Affirmative action is arguably the single most divisive racial issue in American politics today. Blacks (and not merely the self-serving) see it as an indisputable necessity for translating racial equality from empty theory to fact. Whites (and not just the followers of Jesse Helms) see it as just another name for racial quotas, an abrogation of the idea of equal opportunity.
And yet, the argument between us, recently underscored by President Bush's veto of the Civil Rights Act of 1990 (which he persisted in calling a "quota bill"), may have more to do with how the issue is stated than with what we believe.
Ask us whether we favor affirmative action, and blacks are overwhelmingly likely to answer yes. We simply don't trust whites, who make most of the critical decisions as to hiring and promotion, to be fair about it in the absence of any requirement that they take into account the actual results of their decisions: numbers.
But put the question differently. Ask blacks to establish reasonable criteria for a job and then ask us whether we believe that a minority or a woman should be hired in preference to a white man who better meets those criteria, and the answer is likely to be a resounding no.
Only those who imagine that affirmative action and race preference are the same thing would see the responses as contradictory. They aren't. They are both calls for racial fairness. The first insists that fairness have real consequences, the second that qualifications matter.
The debate, really, is over the validity of qualifications which too often find merit in attributes that tell too little of what we need to know about an applicant and that tend to favor those who already enjoy race-based advantage.
Take, for instance, the case of two applicants for law school: one the black son of a husbandless cleaning woman, a graduate of a dreadful inner-city high school and an open-enrollment state college; the other the child of two white professionals and the graduate of an elite academy and an Ivy League University. If the first scored 32 (out of a possible 48) on the Law School Admission Tests and the second scored 34 -- and the two were dead even on other admissions criteria -- who would get the single available seat in your law school?
In point of fact, the parents of the white applicant would likely have sufficient pull to get their child into a decent law school, perhaps their own alma mater, even with lower test scores. But taking the scores alone, hardly any admissions officer would count it "reverse discrimination" to favor the black applicant. The purpose of the test is to predict law school success, and the charwoman's son, having overcome handicaps that might have derailed a less determined youngster, would be rated a "can't miss."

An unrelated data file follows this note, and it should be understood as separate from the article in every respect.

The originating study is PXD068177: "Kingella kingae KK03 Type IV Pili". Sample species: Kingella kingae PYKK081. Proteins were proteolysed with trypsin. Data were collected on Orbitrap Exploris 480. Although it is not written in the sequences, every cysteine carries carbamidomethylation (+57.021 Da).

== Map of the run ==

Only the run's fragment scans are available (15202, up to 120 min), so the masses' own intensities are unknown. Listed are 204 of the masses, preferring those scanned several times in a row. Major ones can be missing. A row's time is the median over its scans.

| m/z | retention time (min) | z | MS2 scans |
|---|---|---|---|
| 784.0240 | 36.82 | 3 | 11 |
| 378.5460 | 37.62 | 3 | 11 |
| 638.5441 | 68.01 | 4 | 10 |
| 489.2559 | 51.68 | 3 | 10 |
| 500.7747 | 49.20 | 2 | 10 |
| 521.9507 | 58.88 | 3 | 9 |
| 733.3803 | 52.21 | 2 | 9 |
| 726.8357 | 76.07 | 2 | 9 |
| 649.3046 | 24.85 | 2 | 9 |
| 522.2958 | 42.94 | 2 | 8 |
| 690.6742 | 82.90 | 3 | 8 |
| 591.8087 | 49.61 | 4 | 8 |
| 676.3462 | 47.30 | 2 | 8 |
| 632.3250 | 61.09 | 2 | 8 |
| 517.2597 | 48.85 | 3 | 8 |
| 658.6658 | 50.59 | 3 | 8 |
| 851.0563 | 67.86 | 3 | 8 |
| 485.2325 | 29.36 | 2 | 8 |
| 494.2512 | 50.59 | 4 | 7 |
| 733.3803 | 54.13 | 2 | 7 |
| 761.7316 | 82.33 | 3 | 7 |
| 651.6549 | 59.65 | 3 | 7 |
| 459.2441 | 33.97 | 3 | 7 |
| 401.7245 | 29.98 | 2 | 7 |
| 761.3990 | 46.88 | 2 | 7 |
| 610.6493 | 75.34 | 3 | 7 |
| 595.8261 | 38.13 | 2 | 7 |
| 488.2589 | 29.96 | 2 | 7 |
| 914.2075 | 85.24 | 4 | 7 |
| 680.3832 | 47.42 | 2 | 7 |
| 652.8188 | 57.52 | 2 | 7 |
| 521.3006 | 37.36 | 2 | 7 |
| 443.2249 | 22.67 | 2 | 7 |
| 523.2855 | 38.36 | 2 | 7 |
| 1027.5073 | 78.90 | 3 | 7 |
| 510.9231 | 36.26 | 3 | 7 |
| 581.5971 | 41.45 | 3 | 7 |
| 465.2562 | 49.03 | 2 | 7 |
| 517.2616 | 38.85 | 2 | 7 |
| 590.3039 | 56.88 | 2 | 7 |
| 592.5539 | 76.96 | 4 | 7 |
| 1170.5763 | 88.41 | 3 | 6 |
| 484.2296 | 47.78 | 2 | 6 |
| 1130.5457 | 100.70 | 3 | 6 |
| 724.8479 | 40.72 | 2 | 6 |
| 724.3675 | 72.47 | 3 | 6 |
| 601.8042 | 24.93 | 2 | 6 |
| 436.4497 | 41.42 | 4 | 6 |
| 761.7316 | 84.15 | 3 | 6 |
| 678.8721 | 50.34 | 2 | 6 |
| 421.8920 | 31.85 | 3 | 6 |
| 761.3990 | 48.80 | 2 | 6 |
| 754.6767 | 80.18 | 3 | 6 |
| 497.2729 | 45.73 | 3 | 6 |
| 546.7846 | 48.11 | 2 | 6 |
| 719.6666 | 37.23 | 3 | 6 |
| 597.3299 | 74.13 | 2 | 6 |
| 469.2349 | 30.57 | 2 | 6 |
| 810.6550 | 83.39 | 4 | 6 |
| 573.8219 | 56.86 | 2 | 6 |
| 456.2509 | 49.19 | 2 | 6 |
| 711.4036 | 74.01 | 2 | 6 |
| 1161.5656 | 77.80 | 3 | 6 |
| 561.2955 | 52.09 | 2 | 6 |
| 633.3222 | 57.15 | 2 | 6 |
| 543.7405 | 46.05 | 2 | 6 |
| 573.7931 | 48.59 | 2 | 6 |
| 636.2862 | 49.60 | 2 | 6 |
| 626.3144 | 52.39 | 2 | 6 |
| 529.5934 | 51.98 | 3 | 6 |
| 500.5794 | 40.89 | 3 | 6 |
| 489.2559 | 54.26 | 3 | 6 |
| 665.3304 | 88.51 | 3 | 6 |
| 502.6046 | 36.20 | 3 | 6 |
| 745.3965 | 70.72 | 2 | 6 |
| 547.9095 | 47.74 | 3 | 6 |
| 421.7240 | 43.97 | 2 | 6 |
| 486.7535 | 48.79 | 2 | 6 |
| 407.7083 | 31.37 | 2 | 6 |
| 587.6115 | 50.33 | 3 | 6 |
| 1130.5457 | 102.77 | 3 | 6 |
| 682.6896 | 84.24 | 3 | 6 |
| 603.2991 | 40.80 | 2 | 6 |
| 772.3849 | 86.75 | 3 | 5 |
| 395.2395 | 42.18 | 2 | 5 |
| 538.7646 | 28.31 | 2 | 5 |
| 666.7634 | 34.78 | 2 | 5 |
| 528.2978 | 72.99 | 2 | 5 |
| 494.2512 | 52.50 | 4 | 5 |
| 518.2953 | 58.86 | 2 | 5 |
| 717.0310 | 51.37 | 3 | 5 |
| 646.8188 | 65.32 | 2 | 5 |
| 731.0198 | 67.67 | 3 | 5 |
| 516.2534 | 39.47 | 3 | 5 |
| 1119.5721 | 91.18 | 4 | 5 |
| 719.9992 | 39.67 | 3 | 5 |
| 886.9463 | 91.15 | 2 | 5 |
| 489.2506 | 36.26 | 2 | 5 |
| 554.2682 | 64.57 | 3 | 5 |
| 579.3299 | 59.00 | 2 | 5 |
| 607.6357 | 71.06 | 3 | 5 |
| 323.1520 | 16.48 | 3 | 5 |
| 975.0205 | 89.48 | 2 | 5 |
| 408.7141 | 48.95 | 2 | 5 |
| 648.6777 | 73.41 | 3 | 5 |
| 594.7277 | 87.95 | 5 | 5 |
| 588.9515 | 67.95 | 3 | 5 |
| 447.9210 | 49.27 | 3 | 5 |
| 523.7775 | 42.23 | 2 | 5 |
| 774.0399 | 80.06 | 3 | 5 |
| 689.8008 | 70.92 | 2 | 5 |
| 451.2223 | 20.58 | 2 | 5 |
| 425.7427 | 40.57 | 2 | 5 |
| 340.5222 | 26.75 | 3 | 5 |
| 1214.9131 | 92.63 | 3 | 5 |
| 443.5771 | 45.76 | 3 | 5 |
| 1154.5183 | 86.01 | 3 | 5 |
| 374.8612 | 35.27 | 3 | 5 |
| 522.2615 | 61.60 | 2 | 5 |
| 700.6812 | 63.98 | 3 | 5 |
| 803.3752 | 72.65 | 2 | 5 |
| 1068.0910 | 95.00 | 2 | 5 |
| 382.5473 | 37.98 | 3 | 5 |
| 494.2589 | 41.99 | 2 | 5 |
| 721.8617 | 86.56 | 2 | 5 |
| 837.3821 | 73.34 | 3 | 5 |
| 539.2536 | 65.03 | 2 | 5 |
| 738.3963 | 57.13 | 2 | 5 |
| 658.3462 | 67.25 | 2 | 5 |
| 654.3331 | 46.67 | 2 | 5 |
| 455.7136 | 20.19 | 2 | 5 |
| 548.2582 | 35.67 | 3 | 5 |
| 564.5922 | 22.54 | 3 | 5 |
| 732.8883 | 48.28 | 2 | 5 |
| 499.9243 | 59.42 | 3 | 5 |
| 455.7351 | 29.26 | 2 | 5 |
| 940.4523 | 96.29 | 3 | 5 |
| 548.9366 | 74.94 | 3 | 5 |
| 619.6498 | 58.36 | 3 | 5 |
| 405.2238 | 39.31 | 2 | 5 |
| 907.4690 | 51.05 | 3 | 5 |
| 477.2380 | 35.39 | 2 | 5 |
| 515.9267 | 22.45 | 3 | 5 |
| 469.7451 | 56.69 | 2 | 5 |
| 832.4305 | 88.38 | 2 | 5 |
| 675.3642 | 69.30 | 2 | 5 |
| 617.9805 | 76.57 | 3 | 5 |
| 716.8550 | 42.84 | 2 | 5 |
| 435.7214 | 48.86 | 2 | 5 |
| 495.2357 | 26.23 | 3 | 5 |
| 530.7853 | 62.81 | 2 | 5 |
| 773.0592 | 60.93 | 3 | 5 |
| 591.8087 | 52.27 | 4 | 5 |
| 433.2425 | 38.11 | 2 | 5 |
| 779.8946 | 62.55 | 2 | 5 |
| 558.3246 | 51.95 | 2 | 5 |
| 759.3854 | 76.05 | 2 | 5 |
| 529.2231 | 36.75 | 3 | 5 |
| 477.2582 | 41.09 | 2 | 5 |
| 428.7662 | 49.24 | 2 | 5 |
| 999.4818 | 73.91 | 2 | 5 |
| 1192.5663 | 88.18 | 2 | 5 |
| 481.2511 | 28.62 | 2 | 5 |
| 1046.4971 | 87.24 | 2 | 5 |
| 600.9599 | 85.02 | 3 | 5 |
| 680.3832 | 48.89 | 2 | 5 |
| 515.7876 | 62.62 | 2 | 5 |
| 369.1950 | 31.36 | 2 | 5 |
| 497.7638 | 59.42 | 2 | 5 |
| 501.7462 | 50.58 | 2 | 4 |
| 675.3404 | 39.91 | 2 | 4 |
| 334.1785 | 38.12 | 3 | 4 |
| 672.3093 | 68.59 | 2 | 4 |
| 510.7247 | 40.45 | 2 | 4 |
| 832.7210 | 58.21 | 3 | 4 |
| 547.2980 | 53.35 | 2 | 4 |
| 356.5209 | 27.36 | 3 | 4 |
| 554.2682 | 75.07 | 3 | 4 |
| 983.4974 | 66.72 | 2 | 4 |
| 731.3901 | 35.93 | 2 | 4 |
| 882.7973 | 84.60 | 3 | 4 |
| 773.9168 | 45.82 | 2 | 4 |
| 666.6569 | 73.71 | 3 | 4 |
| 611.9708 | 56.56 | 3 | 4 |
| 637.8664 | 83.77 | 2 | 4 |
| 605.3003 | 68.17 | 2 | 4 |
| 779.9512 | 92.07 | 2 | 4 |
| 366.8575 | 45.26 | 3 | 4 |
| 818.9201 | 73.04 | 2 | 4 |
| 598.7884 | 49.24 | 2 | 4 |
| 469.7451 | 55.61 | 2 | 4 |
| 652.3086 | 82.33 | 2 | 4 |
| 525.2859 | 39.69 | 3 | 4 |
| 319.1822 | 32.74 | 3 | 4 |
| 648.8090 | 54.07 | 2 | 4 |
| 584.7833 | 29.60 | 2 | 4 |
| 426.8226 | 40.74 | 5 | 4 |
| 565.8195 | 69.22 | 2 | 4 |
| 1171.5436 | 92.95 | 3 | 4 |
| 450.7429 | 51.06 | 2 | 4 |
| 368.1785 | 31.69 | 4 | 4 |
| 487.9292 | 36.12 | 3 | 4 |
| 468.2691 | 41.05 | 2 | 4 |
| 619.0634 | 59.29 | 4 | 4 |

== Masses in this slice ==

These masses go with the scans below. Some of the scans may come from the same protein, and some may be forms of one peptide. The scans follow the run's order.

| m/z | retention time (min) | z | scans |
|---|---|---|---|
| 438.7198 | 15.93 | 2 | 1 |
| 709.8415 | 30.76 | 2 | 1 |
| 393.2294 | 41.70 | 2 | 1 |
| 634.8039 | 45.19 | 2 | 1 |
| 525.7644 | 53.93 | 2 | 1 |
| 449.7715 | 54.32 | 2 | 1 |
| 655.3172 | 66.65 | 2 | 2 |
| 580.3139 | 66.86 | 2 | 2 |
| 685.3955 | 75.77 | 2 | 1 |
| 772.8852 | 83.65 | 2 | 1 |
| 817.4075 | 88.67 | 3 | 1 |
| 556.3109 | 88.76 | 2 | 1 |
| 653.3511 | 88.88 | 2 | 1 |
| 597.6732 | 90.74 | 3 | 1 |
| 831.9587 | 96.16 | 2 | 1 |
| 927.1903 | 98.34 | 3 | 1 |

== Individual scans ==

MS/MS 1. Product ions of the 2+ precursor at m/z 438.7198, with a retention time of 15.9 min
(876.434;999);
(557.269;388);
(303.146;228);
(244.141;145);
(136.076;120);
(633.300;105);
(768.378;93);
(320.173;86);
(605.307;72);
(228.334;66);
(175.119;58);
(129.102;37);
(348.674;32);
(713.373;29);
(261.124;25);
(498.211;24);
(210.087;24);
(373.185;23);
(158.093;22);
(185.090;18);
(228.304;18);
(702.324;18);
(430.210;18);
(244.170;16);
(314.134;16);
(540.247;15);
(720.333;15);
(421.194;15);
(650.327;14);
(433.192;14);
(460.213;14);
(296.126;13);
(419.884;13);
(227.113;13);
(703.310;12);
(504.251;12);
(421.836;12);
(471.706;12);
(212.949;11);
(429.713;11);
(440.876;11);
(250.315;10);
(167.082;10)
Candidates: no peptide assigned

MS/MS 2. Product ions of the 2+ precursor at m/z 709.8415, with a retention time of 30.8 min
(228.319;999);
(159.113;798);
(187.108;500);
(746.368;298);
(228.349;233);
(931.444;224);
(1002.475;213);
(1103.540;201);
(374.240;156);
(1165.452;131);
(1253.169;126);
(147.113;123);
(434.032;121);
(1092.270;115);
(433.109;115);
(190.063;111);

I don't know people who would refuse to apply a little judicious affirmative action in such a case, or in the case of any applicant whose record disclosed both the minimum academic qualifications and extraordinary success in overcoming disadvantage.
I don't know people who wouldn't want some assurance that racially skewed hiring or promotion numbers are the result of something other than discrimination: the more skewed the numbers, the greater the insistence that they be justified.
I don't know people who don't believe that employers have a duty both to assemble a competent work force and to take pains to be racially fair about it.
And I don't know people who wouldn't be troubled by the experience of a young colleague of mine who was all but offered a job by the editor of a Midwestern newspaper, only to be told that the paper had a hiring freeze when it was learned that my colleague was white.
The paper may have needed a black reporter for any number of reasons, ranging from a lawsuit settlement to a wish to improve its coverage of minorities to a need to repair relations with its black readership. But the way the situation was handled raises the specter of the sort of affirmative action that makes decent people uneasy. It doesn't seem fair.
And since fairness is the most effective claim blacks (or any other disadvantaged minority) have on the society, it is in our interest to insist on fairness. There won't always be agreement as to what is fair, but it makes sense to avoid policies that magnify the appearance of unfairness.
Affirmative action to ensure nondiscrimination, or to equalize opportunity, will nearly always seem fair. Affirmative action to make up for past societal unfairness is trickier. Affirmative action that benefits well-off blacks at the expense of poor whites, or that gives lesser qualified blacks preference over better qualified whites, or that merely replaces white pigs at the public trough with black ones, will hardly ever seem fair -- even to those who advocate it.